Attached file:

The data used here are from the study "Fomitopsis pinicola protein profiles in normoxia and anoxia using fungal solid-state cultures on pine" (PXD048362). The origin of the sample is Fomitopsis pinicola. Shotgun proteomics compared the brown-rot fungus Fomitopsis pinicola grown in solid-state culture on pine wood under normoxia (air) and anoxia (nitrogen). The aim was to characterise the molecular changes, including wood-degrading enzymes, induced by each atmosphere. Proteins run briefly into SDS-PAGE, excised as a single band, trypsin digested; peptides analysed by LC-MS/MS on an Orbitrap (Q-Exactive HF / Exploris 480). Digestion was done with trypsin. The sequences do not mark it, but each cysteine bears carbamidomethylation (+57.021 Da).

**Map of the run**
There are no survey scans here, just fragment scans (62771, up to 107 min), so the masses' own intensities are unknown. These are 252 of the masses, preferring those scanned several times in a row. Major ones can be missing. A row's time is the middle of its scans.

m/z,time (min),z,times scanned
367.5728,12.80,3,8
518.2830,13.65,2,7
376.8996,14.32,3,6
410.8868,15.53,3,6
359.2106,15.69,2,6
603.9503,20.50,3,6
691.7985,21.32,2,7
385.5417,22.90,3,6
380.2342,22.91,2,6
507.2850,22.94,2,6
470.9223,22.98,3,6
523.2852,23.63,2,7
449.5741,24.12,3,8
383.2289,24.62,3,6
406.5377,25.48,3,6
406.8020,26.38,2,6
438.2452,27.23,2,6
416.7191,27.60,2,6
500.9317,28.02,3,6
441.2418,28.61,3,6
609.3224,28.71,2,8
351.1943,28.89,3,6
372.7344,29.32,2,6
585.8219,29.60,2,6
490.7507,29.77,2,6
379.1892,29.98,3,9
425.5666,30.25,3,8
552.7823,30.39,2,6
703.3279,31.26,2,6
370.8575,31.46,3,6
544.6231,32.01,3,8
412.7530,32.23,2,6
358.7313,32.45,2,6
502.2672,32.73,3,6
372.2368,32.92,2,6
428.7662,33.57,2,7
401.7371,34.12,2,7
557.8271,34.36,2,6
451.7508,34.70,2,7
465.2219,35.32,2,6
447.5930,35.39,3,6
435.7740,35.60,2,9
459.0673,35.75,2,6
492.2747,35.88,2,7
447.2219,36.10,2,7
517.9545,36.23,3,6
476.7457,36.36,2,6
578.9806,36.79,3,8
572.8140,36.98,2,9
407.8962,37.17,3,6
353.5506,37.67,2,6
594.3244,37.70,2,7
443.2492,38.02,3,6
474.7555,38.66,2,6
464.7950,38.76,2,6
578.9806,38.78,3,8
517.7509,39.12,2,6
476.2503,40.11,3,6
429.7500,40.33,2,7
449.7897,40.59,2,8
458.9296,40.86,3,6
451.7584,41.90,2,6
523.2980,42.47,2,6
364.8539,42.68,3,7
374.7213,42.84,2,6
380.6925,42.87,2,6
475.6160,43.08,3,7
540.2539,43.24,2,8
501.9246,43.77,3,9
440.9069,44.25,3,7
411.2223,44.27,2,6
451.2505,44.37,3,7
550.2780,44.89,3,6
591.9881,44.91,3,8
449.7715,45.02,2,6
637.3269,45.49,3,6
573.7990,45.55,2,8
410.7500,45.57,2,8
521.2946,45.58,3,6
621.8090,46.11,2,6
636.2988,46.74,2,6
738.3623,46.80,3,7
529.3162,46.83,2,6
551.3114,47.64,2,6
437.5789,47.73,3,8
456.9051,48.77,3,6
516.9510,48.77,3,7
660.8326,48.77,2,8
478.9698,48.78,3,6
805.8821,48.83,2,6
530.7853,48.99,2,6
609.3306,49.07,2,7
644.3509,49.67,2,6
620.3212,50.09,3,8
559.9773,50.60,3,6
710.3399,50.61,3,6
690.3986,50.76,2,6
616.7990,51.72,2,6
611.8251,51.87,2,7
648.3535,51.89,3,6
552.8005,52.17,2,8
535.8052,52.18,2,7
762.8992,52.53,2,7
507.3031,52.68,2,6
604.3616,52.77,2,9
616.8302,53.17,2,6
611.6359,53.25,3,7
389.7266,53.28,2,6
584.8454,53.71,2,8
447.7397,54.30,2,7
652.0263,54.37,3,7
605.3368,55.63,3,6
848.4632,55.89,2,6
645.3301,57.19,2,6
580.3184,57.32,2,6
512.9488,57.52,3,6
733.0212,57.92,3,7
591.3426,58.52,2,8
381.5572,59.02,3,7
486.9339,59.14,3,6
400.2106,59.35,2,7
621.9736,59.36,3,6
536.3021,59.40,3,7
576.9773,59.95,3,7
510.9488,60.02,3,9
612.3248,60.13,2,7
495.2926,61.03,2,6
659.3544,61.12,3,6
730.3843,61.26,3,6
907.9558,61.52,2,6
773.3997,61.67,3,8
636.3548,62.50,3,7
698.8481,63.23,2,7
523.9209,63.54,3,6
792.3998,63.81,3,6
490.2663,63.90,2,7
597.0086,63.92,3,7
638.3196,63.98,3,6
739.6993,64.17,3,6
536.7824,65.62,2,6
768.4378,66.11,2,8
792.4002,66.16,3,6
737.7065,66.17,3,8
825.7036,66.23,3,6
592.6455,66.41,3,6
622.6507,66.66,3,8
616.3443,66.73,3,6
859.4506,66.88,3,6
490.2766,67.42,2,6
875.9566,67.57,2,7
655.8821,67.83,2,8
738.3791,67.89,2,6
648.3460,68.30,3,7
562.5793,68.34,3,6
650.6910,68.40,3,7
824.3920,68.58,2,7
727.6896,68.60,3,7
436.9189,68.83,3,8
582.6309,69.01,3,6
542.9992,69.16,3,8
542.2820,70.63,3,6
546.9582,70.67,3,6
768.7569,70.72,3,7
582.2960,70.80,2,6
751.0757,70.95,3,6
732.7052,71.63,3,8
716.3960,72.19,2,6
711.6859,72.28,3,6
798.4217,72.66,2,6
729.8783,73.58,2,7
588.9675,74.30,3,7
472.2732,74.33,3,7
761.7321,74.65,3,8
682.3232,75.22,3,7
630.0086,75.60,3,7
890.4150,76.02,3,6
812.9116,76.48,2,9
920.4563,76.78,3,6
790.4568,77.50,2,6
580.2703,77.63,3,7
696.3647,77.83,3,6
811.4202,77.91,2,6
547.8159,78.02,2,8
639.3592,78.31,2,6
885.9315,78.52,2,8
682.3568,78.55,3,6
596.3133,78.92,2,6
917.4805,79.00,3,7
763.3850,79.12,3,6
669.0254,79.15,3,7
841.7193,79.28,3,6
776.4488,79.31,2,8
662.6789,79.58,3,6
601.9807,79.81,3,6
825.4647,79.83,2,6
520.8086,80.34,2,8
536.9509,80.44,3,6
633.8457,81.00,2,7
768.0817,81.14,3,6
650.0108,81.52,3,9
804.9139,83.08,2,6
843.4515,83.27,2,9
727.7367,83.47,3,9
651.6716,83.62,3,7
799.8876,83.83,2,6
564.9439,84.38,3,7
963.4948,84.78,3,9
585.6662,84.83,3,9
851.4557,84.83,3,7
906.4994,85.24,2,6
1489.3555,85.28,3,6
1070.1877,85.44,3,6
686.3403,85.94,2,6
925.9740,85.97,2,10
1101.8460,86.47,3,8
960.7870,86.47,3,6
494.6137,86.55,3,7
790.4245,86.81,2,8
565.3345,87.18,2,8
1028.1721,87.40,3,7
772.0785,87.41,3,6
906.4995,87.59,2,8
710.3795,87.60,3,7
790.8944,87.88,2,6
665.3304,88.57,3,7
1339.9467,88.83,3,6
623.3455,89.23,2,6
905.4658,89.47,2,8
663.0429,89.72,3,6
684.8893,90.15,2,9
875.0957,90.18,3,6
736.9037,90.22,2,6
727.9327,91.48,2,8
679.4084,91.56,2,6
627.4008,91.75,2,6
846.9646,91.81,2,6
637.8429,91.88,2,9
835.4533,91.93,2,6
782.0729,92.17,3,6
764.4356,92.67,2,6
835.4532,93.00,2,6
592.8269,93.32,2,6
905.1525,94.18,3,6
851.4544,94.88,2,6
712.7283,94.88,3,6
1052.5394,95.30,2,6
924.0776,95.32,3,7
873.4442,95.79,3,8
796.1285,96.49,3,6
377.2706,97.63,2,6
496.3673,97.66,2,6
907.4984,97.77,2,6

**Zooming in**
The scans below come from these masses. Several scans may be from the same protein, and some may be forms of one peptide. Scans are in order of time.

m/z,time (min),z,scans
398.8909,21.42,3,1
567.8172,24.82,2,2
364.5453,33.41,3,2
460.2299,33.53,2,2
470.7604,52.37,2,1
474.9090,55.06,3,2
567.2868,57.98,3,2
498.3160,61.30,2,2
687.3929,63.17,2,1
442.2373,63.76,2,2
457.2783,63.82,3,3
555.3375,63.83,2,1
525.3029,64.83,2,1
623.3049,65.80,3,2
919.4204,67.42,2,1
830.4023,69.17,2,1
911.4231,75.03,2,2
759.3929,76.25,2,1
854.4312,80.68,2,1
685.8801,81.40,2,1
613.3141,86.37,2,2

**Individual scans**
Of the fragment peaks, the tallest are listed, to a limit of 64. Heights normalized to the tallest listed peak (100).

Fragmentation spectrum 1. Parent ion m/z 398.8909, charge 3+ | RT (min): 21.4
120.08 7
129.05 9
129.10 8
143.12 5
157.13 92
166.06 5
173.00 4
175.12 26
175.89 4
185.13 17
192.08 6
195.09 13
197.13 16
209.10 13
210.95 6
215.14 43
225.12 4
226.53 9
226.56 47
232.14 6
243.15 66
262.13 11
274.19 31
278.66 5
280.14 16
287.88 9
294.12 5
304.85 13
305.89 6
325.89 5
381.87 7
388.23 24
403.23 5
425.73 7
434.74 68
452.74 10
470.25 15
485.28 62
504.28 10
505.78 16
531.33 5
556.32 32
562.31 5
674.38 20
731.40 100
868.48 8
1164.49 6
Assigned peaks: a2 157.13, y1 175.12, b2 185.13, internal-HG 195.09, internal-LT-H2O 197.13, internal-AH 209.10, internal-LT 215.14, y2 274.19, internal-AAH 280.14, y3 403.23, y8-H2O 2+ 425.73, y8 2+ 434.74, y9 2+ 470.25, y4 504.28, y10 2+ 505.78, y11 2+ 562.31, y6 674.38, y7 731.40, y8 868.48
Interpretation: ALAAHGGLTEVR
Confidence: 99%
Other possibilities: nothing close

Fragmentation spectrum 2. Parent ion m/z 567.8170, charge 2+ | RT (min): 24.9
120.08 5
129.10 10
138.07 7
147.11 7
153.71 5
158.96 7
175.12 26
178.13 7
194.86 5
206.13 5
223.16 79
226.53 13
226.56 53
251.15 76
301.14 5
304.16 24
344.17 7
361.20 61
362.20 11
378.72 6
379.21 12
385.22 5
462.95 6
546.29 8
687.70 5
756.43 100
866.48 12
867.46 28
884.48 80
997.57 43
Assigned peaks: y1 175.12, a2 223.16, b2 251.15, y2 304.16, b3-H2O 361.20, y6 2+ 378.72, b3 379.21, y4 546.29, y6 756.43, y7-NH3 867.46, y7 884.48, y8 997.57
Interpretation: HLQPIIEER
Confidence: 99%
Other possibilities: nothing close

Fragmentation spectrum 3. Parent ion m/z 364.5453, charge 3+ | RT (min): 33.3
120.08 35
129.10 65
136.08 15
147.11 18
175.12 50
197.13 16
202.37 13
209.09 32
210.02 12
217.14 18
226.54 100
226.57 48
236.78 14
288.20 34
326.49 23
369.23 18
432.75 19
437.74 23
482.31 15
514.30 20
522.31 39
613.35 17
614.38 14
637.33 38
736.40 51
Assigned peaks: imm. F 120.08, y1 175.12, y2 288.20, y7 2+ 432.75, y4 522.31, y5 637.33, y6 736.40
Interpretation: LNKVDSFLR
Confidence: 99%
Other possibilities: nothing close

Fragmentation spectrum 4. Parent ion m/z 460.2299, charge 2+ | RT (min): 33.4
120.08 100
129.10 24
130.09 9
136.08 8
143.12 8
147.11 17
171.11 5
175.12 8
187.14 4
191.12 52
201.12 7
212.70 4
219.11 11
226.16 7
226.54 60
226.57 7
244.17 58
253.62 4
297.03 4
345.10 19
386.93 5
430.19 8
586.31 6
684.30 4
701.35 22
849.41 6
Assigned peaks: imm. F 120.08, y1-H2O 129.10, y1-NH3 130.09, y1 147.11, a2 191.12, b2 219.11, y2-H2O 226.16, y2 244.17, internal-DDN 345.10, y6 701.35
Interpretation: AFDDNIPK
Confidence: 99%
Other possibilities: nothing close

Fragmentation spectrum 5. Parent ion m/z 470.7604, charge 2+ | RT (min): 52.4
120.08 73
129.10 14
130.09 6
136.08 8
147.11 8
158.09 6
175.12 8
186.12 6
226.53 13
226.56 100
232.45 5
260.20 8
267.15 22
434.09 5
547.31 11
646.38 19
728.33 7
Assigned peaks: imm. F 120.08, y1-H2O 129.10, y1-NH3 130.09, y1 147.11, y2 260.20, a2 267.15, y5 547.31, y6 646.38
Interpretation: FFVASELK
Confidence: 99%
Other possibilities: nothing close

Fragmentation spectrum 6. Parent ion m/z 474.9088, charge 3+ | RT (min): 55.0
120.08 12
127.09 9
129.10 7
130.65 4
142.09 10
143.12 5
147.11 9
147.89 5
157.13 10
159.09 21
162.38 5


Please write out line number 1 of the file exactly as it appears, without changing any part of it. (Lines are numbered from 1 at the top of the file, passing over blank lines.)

The data used here are from the study "Fomitopsis pinicola protein profiles in normoxia and anoxia using fungal solid-state cultures on pine" (PXD048362). The origin of the sample is Fomitopsis pinicola. Shotgun proteomics compared the brown-rot fungus Fomitopsis pinicola grown in solid-state culture on pine wood under normoxia (air) and anoxia (nitrogen). The aim was to characterise the molecular changes, including wood-degrading enzymes, induced by each atmosphere. Proteins run briefly into SDS-PAGE, excised as a single band, trypsin digested; peptides analysed by LC-MS/MS on an Orbitrap (Q-Exactive HF / Exploris 480). Digestion was done with trypsin. The sequences do not mark it, but each cysteine bears carbamidomethylation (+57.021 Da).